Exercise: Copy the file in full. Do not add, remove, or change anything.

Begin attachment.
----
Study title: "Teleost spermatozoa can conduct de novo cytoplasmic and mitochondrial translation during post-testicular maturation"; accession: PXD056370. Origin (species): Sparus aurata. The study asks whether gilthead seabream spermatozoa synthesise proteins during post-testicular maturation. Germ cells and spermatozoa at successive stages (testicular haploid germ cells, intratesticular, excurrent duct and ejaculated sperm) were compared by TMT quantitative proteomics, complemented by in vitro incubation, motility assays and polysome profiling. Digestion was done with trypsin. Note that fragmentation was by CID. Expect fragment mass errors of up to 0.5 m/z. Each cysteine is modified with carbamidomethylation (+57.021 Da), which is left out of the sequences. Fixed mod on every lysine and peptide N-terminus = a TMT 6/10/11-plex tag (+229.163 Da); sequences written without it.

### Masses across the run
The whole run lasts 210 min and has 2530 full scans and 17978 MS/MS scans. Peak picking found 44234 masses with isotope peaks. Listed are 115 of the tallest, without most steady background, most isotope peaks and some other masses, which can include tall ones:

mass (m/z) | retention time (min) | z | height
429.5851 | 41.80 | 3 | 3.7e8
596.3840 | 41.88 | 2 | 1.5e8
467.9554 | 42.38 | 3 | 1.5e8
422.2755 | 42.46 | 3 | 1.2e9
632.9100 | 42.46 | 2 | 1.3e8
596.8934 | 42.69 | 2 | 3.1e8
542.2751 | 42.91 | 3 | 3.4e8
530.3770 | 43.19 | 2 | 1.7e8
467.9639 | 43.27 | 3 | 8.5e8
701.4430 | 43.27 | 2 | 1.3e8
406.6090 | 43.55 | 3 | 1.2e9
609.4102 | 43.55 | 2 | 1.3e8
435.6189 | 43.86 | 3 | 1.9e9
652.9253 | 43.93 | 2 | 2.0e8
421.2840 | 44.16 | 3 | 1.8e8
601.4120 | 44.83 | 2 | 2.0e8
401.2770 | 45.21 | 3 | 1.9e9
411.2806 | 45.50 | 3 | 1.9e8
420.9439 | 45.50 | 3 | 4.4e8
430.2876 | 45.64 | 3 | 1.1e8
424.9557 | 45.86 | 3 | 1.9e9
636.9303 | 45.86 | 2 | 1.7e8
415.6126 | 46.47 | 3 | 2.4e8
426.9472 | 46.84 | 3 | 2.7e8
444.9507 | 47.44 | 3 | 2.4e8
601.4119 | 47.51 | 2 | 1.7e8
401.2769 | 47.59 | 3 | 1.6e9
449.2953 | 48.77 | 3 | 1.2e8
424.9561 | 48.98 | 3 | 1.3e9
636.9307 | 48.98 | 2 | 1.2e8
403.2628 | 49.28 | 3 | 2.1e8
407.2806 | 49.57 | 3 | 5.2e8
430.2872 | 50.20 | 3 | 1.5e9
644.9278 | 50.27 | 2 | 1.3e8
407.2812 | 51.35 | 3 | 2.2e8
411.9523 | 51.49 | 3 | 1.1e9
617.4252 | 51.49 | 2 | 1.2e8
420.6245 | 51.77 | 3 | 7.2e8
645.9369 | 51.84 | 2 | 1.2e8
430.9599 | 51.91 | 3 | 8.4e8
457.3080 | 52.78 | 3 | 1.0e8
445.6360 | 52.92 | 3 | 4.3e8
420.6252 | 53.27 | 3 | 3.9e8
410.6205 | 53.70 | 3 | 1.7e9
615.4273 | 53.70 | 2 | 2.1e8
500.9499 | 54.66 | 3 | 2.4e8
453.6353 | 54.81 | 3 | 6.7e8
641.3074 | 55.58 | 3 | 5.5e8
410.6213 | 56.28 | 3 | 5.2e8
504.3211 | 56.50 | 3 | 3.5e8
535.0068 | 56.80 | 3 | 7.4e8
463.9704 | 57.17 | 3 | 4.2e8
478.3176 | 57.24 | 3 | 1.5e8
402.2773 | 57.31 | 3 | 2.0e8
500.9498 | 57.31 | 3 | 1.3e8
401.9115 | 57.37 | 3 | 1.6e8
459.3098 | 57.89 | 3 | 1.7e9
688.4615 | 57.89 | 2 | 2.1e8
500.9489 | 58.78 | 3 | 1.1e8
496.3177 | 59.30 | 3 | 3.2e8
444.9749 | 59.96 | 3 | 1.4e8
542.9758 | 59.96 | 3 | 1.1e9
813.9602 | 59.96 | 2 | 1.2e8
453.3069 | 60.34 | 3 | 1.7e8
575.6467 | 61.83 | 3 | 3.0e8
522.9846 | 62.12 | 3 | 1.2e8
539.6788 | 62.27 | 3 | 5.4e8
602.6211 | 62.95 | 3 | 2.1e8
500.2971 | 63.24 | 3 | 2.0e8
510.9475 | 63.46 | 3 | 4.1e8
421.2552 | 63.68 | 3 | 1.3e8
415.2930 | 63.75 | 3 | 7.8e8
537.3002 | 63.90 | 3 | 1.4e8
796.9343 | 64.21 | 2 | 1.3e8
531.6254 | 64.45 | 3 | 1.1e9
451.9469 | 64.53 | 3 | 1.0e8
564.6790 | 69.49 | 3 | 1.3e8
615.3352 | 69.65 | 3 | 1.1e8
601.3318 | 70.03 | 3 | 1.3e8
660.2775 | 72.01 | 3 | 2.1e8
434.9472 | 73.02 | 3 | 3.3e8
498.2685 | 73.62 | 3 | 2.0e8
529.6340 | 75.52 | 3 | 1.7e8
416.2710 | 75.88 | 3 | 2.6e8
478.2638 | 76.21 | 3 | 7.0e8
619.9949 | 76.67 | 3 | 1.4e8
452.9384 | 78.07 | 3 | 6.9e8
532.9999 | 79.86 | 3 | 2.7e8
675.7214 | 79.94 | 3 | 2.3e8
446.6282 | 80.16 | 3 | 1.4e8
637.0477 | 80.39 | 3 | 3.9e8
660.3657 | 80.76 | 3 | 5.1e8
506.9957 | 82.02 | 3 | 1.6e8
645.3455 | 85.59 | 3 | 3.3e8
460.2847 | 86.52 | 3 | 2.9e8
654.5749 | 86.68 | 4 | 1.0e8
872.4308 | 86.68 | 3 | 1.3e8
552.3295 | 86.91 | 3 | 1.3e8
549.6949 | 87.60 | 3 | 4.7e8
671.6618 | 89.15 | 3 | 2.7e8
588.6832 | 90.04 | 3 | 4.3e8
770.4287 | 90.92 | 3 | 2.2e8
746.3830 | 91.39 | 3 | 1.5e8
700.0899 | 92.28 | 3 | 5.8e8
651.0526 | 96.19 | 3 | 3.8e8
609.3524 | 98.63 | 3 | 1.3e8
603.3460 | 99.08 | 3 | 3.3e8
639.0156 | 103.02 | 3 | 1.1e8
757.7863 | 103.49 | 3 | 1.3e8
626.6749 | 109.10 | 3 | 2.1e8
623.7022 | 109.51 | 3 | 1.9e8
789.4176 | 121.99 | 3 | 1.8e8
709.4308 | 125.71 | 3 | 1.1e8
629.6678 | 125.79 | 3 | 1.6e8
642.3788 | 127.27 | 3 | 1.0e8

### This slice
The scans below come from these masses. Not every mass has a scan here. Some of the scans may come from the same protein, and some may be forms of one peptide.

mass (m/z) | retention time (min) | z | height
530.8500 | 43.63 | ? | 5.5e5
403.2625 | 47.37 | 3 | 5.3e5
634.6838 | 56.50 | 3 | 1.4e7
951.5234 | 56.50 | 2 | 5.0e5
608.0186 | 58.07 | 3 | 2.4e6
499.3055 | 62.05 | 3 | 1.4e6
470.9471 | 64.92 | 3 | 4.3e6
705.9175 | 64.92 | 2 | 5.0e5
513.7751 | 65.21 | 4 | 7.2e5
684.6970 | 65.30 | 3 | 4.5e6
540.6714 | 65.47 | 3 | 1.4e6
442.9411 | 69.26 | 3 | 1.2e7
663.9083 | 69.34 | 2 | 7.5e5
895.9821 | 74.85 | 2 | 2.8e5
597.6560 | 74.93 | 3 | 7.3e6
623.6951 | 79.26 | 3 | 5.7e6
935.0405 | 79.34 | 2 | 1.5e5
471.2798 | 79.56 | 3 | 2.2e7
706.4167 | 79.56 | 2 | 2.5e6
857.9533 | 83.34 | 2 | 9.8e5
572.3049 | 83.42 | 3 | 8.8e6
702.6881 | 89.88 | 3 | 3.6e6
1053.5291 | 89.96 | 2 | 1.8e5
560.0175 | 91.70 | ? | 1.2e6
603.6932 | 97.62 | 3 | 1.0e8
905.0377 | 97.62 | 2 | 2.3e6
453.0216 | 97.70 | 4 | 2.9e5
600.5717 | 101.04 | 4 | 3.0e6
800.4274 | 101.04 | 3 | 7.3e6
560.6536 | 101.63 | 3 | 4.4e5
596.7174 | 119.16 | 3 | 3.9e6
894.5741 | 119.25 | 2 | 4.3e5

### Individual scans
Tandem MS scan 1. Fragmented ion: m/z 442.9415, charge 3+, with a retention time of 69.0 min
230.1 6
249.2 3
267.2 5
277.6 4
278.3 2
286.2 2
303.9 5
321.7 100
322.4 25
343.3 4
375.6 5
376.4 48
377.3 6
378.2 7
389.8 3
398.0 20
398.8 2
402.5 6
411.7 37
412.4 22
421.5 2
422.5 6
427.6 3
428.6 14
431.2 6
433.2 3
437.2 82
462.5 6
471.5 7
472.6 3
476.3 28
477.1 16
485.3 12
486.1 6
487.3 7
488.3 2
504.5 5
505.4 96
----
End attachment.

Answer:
Study title: "Teleost spermatozoa can conduct de novo cytoplasmic and mitochondrial translation during post-testicular maturation"; accession: PXD056370. Origin (species): Sparus aurata. The study asks whether gilthead seabream spermatozoa synthesise proteins during post-testicular maturation. Germ cells and spermatozoa at successive stages (testicular haploid germ cells, intratesticular, excurrent duct and ejaculated sperm) were compared by TMT quantitative proteomics, complemented by in vitro incubation, motility assays and polysome profiling. Digestion was done with trypsin. Note that fragmentation was by CID. Expect fragment mass errors of up to 0.5 m/z. Each cysteine is modified with carbamidomethylation (+57.021 Da), which is left out of the sequences. Fixed mod on every lysine and peptide N-terminus = a TMT 6/10/11-plex tag (+229.163 Da); sequences written without it.

### Masses across the run
The whole run lasts 210 min and has 2530 full scans and 17978 MS/MS scans. Peak picking found 44234 masses with isotope peaks. Listed are 115 of the tallest, without most steady background, most isotope peaks and some other masses, which can include tall ones:

mass (m/z) | retention time (min) | z | height
429.5851 | 41.80 | 3 | 3.7e8
596.3840 | 41.88 | 2 | 1.5e8
467.9554 | 42.38 | 3 | 1.5e8
422.2755 | 42.46 | 3 | 1.2e9
632.9100 | 42.46 | 2 | 1.3e8
596.8934 | 42.69 | 2 | 3.1e8
542.2751 | 42.91 | 3 | 3.4e8
530.3770 | 43.19 | 2 | 1.7e8
467.9639 | 43.27 | 3 | 8.5e8
701.4430 | 43.27 | 2 | 1.3e8
406.6090 | 43.55 | 3 | 1.2e9
609.4102 | 43.55 | 2 | 1.3e8
435.6189 | 43.86 | 3 | 1.9e9
652.9253 | 43.93 | 2 | 2.0e8
421.2840 | 44.16 | 3 | 1.8e8
601.4120 | 44.83 | 2 | 2.0e8
401.2770 | 45.21 | 3 | 1.9e9
411.2806 | 45.50 | 3 | 1.9e8
420.9439 | 45.50 | 3 | 4.4e8
430.2876 | 45.64 | 3 | 1.1e8
424.9557 | 45.86 | 3 | 1.9e9
636.9303 | 45.86 | 2 | 1.7e8
415.6126 | 46.47 | 3 | 2.4e8
426.9472 | 46.84 | 3 | 2.7e8
444.9507 | 47.44 | 3 | 2.4e8
601.4119 | 47.51 | 2 | 1.7e8
401.2769 | 47.59 | 3 | 1.6e9
449.2953 | 48.77 | 3 | 1.2e8
424.9561 | 48.98 | 3 | 1.3e9
636.9307 | 48.98 | 2 | 1.2e8
403.2628 | 49.28 | 3 | 2.1e8
407.2806 | 49.57 | 3 | 5.2e8
430.2872 | 50.20 | 3 | 1.5e9
644.9278 | 50.27 | 2 | 1.3e8
407.2812 | 51.35 | 3 | 2.2e8
411.9523 | 51.49 | 3 | 1.1e9
617.4252 | 51.49 | 2 | 1.2e8
420.6245 | 51.77 | 3 | 7.2e8
645.9369 | 51.84 | 2 | 1.2e8
430.9599 | 51.91 | 3 | 8.4e8
457.3080 | 52.78 | 3 | 1.0e8
445.6360 | 52.92 | 3 | 4.3e8
420.6252 | 53.27 | 3 | 3.9e8
410.6205 | 53.70 | 3 | 1.7e9
615.4273 | 53.70 | 2 | 2.1e8
500.9499 | 54.66 | 3 | 2.4e8
453.6353 | 54.81 | 3 | 6.7e8
641.3074 | 55.58 | 3 | 5.5e8
410.6213 | 56.28 | 3 | 5.2e8
504.3211 | 56.50 | 3 | 3.5e8
535.0068 | 56.80 | 3 | 7.4e8
463.9704 | 57.17 | 3 | 4.2e8
478.3176 | 57.24 | 3 | 1.5e8
402.2773 | 57.31 | 3 | 2.0e8
500.9498 | 57.31 | 3 | 1.3e8
401.9115 | 57.37 | 3 | 1.6e8
459.3098 | 57.89 | 3 | 1.7e9
688.4615 | 57.89 | 2 | 2.1e8
500.9489 | 58.78 | 3 | 1.1e8
496.3177 | 59.30 | 3 | 3.2e8
444.9749 | 59.96 | 3 | 1.4e8
542.9758 | 59.96 | 3 | 1.1e9
813.9602 | 59.96 | 2 | 1.2e8
453.3069 | 60.34 | 3 | 1.7e8
575.6467 | 61.83 | 3 | 3.0e8
522.9846 | 62.12 | 3 | 1.2e8
539.6788 | 62.27 | 3 | 5.4e8
602.6211 | 62.95 | 3 | 2.1e8
500.2971 | 63.24 | 3 | 2.0e8
510.9475 | 63.46 | 3 | 4.1e8
421.2552 | 63.68 | 3 | 1.3e8
415.2930 | 63.75 | 3 | 7.8e8
537.3002 | 63.90 | 3 | 1.4e8
796.9343 | 64.21 | 2 | 1.3e8
531.6254 | 64.45 | 3 | 1.1e9
451.9469 | 64.53 | 3 | 1.0e8
564.6790 | 69.49 | 3 | 1.3e8
615.3352 | 69.65 | 3 | 1.1e8
601.3318 | 70.03 | 3 | 1.3e8
660.2775 | 72.01 | 3 | 2.1e8
434.9472 | 73.02 | 3 | 3.3e8
498.2685 | 73.62 | 3 | 2.0e8
529.6340 | 75.52 | 3 | 1.7e8
416.2710 | 75.88 | 3 | 2.6e8
478.2638 | 76.21 | 3 | 7.0e8
619.9949 | 76.67 | 3 | 1.4e8
452.9384 | 78.07 | 3 | 6.9e8
532.9999 | 79.86 | 3 | 2.7e8
675.7214 | 79.94 | 3 | 2.3e8
446.6282 | 80.16 | 3 | 1.4e8
637.0477 | 80.39 | 3 | 3.9e8
660.3657 | 80.76 | 3 | 5.1e8
506.9957 | 82.02 | 3 | 1.6e8
645.3455 | 85.59 | 3 | 3.3e8
460.2847 | 86.52 | 3 | 2.9e8
654.5749 | 86.68 | 4 | 1.0e8
872.4308 | 86.68 | 3 | 1.3e8
552.3295 | 86.91 | 3 | 1.3e8
549.6949 | 87.60 | 3 | 4.7e8
671.6618 | 89.15 | 3 | 2.7e8
588.6832 | 90.04 | 3 | 4.3e8
770.4287 | 90.92 | 3 | 2.2e8
746.3830 | 91.39 | 3 | 1.5e8
700.0899 | 92.28 | 3 | 5.8e8
651.0526 | 96.19 | 3 | 3.8e8
609.3524 | 98.63 | 3 | 1.3e8
603.3460 | 99.08 | 3 | 3.3e8
639.0156 | 103.02 | 3 | 1.1e8
757.7863 | 103.49 | 3 | 1.3e8
626.6749 | 109.10 | 3 | 2.1e8
623.7022 | 109.51 | 3 | 1.9e8
789.4176 | 121.99 | 3 | 1.8e8
709.4308 | 125.71 | 3 | 1.1e8
629.6678 | 125.79 | 3 | 1.6e8
642.3788 | 127.27 | 3 | 1.0e8

### This slice
The scans below come from these masses. Not every mass has a scan here. Some of the scans may come from the same protein, and some may be forms of one peptide.

mass (m/z) | retention time (min) | z | height
530.8500 | 43.63 | ? | 5.5e5
403.2625 | 47.37 | 3 | 5.3e5
634.6838 | 56.50 | 3 | 1.4e7
951.5234 | 56.50 | 2 | 5.0e5
608.0186 | 58.07 | 3 | 2.4e6
499.3055 | 62.05 | 3 | 1.4e6
470.9471 | 64.92 | 3 | 4.3e6
705.9175 | 64.92 | 2 | 5.0e5
513.7751 | 65.21 | 4 | 7.2e5
684.6970 | 65.30 | 3 | 4.5e6
540.6714 | 65.47 | 3 | 1.4e6
442.9411 | 69.26 | 3 | 1.2e7
663.9083 | 69.34 | 2 | 7.5e5
895.9821 | 74.85 | 2 | 2.8e5
597.6560 | 74.93 | 3 | 7.3e6
623.6951 | 79.26 | 3 | 5.7e6
935.0405 | 79.34 | 2 | 1.5e5
471.2798 | 79.56 | 3 | 2.2e7
706.4167 | 79.56 | 2 | 2.5e6
857.9533 | 83.34 | 2 | 9.8e5
572.3049 | 83.42 | 3 | 8.8e6
702.6881 | 89.88 | 3 | 3.6e6
1053.5291 | 89.96 | 2 | 1.8e5
560.0175 | 91.70 | ? | 1.2e6
603.6932 | 97.62 | 3 | 1.0e8
905.0377 | 97.62 | 2 | 2.3e6
453.0216 | 97.70 | 4 | 2.9e5
600.5717 | 101.04 | 4 | 3.0e6
800.4274 | 101.04 | 3 | 7.3e6
560.6536 | 101.63 | 3 | 4.4e5
596.7174 | 119.16 | 3 | 3.9e6
894.5741 | 119.25 | 2 | 4.3e5

### Individual scans
Tandem MS scan 1. Fragmented ion: m/z 442.9415, charge 3+, with a retention time of 69.0 min
230.1 6
249.2 3
267.2 5
277.6 4
278.3 2
286.2 2
303.9 5
321.7 100
322.4 25
343.3 4
375.6 5
376.4 48
377.3 6
378.2 7
389.8 3
398.0 20
398.8 2
402.5 6
411.7 37
412.4 22
421.5 2
422.5 6
427.6 3
428.6 14
431.2 6
433.2 3
437.2 82
462.5 6
471.5 7
472.6 3
476.3 28
477.1 16
485.3 12
486.1 6
487.3 7
488.3 2
504.5 5
505.4 96